TORONTO – It already takes a special kind of intelligence to design a waste disposal bin that automatically recognizes whether someone has thrown away a recyclable or trash, but Hassan Murad and Vivek Vyes went a step further.
The Vancouver-based developers, whose company Intuitive Inc. won the award for Best Venture at non-profit startup booster Next Canada’s NextAI Venture Day on Sept. 20, have designed an artificial intelligence (AI)-based bin that not only detects whether someone has thrown away trash or recyclables and stores it in the appropriate receptacle, but collects information about it along the way.
Considering around 73 per cent of waste produced by Canadian households is sent to landfills – and around 75 per cent of it is recyclable – the environmental benefits are obvious. But it’s the data-gathering component – a necessity to make Intuitive’s business model viable, since recycling is actually more expensive than diverting waste to landfill – that really sets the company apart.
“Basically we wanted to solve this huge problem created by us depending on people to sort their waste into bins or recycle,” Murad explains. “So we decided to make it idiot-proof by combining robotics, AI, and computer vision into a single garbage bin.”
From the outside, Intuitive’s bins resemble a typical compartmentalized waste bin, except their metal frames include only one opening. According to the company, they can sort whatever is thrown into them with 99 per cent accuracy.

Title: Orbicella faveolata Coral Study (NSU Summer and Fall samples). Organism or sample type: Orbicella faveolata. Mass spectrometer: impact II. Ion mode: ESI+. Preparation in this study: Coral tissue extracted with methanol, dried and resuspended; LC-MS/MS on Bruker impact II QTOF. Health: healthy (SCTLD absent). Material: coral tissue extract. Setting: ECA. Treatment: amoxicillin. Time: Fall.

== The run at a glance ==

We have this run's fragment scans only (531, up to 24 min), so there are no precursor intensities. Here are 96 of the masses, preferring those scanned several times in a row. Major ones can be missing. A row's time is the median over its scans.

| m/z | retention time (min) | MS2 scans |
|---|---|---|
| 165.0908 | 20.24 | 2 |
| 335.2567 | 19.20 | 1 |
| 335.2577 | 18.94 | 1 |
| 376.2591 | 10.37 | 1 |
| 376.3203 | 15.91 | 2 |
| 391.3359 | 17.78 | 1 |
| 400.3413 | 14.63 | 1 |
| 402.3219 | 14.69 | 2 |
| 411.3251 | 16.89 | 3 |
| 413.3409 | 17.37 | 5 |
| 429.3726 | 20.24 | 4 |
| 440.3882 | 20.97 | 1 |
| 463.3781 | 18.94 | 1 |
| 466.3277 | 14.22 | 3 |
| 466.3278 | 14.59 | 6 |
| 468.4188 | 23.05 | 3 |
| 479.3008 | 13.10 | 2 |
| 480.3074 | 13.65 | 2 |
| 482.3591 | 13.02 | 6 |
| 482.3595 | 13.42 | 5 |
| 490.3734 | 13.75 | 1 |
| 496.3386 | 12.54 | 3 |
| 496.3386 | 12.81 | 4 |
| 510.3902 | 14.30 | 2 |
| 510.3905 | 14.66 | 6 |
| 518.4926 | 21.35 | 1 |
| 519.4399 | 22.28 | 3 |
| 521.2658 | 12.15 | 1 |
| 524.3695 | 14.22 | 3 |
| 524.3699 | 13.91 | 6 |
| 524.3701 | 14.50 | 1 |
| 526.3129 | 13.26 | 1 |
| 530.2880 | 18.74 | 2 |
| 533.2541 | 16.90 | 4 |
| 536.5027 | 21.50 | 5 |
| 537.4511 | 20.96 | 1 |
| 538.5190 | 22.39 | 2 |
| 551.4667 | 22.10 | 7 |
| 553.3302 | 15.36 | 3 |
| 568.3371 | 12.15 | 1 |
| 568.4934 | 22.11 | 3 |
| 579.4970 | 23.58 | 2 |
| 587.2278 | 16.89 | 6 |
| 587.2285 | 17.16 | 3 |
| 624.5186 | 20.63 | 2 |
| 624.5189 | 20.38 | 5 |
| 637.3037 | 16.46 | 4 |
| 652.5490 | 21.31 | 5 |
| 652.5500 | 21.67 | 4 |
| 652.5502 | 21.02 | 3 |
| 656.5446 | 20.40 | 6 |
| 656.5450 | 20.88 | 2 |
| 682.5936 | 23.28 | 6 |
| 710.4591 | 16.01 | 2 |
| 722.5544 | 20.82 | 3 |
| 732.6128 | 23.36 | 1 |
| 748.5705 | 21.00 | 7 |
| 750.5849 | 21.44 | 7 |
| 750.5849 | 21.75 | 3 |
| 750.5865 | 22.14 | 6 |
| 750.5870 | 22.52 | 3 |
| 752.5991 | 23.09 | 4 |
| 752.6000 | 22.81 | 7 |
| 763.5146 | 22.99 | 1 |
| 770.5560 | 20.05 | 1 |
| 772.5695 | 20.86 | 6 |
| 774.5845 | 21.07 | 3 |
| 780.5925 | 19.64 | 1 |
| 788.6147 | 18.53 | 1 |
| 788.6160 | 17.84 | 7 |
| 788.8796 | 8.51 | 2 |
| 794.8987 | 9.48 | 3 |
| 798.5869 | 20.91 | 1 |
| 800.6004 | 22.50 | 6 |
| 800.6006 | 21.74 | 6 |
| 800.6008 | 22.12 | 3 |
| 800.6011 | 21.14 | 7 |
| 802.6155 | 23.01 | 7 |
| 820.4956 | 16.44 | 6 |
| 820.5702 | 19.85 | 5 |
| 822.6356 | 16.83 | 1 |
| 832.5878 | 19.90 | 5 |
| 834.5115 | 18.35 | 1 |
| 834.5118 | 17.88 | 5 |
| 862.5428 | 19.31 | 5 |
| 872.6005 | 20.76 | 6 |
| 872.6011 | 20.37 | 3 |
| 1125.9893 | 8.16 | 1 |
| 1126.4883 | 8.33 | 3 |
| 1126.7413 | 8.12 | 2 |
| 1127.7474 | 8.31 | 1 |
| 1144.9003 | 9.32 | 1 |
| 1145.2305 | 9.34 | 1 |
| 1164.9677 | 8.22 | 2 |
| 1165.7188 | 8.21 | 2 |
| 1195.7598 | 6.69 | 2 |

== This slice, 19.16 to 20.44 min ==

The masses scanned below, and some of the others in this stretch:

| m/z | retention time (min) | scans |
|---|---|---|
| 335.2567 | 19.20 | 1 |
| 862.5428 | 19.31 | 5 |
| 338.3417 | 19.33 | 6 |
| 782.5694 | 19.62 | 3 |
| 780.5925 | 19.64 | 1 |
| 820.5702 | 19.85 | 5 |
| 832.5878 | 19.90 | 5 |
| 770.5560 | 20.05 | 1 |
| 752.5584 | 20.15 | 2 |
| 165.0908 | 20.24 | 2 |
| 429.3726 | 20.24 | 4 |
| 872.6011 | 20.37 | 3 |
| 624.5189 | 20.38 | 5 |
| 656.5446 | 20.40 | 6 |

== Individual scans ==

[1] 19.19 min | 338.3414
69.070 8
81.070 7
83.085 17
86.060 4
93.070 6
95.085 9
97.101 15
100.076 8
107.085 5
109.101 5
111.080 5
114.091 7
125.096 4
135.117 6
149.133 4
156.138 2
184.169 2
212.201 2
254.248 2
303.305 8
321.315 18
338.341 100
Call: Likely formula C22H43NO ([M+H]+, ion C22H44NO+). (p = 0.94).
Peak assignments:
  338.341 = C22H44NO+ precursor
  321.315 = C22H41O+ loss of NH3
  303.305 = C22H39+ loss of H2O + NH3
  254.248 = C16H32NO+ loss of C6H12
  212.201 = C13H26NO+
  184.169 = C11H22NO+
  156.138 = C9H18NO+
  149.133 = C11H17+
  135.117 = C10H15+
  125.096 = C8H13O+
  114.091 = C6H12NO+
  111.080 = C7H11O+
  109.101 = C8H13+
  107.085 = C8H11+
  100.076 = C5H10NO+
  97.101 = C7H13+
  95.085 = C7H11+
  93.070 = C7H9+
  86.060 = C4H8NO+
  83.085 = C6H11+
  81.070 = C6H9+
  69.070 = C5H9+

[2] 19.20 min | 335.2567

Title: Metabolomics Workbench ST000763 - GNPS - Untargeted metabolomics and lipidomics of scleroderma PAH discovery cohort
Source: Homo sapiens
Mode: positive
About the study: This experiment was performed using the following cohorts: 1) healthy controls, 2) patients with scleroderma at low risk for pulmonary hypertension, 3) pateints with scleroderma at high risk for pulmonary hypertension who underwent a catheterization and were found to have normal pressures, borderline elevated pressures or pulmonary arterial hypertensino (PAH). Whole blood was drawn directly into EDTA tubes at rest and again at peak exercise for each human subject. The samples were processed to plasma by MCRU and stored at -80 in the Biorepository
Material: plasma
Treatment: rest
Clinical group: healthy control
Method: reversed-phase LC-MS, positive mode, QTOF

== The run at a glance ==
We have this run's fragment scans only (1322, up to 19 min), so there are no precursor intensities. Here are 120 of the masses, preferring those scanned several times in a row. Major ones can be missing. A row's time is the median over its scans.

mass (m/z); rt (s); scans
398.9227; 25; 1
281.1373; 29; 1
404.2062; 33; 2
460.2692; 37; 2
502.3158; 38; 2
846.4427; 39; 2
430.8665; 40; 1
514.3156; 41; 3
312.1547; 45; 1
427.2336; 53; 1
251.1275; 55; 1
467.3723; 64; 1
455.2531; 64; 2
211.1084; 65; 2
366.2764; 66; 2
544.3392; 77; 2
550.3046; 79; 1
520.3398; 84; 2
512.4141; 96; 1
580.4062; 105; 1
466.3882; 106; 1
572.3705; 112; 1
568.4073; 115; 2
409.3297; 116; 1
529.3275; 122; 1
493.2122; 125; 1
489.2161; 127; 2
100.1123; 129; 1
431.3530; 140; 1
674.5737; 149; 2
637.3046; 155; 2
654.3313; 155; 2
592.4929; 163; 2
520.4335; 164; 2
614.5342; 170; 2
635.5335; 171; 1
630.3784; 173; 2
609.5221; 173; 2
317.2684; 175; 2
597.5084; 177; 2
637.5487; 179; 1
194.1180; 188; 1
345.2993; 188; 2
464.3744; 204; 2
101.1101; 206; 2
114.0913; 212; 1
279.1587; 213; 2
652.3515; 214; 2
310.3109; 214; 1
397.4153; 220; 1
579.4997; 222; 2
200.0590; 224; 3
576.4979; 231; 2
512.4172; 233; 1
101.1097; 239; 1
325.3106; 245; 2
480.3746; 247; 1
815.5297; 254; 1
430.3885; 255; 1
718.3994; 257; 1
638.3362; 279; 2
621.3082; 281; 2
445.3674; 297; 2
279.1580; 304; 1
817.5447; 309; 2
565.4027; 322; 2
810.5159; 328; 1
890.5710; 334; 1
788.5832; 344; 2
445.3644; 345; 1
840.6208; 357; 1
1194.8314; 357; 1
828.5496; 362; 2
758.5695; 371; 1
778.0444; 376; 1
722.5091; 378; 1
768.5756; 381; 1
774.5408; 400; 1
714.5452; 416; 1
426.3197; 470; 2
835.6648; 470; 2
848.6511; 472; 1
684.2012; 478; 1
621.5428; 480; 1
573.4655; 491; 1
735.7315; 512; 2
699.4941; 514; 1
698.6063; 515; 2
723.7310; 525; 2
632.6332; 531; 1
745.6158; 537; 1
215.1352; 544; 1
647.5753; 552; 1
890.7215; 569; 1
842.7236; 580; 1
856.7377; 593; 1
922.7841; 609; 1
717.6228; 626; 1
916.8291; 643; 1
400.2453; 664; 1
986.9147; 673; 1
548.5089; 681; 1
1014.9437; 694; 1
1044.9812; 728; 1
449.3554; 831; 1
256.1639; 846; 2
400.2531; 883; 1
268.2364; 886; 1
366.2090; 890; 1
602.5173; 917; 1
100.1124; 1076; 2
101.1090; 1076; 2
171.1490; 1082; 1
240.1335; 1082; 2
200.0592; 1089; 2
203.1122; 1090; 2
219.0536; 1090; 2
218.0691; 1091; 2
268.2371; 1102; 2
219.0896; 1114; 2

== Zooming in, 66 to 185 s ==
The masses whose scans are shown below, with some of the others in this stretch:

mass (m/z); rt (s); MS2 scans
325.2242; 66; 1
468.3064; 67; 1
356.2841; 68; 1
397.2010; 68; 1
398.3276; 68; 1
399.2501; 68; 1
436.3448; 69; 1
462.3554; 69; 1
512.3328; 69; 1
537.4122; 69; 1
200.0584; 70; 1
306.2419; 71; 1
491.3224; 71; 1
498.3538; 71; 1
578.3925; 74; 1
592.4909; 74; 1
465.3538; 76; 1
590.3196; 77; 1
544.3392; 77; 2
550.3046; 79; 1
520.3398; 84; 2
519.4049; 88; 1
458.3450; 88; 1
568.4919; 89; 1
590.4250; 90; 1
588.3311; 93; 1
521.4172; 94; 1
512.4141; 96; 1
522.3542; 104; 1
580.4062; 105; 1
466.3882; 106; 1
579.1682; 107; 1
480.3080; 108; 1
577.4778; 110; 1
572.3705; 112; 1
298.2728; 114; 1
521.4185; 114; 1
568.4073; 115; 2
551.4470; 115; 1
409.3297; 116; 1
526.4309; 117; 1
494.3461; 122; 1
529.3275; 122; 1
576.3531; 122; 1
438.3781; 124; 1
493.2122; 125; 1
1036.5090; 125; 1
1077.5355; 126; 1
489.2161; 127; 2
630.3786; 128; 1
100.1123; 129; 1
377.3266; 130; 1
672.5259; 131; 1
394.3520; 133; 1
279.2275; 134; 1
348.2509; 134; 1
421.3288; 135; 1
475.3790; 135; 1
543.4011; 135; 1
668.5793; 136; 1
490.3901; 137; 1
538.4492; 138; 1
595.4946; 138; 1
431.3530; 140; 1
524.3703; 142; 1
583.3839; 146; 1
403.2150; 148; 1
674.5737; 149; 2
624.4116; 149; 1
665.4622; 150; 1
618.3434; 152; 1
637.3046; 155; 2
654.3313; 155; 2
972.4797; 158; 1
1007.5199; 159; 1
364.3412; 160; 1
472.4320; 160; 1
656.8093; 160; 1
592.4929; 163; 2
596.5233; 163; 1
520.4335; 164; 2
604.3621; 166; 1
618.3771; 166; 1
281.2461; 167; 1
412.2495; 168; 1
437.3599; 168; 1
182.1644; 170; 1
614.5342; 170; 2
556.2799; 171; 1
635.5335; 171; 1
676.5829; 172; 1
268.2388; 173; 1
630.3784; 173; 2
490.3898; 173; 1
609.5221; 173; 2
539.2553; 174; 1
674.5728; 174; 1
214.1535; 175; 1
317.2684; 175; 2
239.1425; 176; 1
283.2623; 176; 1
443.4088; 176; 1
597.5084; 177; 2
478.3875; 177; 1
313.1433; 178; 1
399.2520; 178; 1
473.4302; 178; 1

“When you consider that [more than 70 per cent] of what you and me consume on a daily basis can be recycled, the potential for waste reduction is huge,” Murad says, noting that only two per cent of waste around the world is recycled or composted.
But while the partners, both from southeast Asian regions which have been known to import international waste (Murad is from Lahore, Pakistan, while Vyes is from Gujarat, India) say their primarily goal with Intuitive is waste reduction, monetizing the process was top of mind too.
“If you think about it from a certain perspective, garbage bins are a huge data source,” Vyes says. “Say you’re drinking something from Second Cup in a location that doesn’t have any, but we find your cup after you throw it out. Someone from Second Cup is going to be curious about that. Find enough Second Cup cups in an area without one and they might think there’s a demand for it in this area and something should be done about it.”
The value of that data, combined with the potential savings created by sorting materials in advance, has proved enticing enough for Intuitive to land a series of high-profile pilot contracts, including discussions with the City of Toronto, Vancouver International Airport, and the pair’s alma mater, Simon Fraser University.
“All of the places that we’ve spoken to so far have been very supportive,” Vyes says. “Everybody is showing interest, because most people either A) care, or B) love the cost savings. And they recognize that our waste disposal system needs an overhaul if we want things to be more efficient, because you can’t depend on human behaviour.”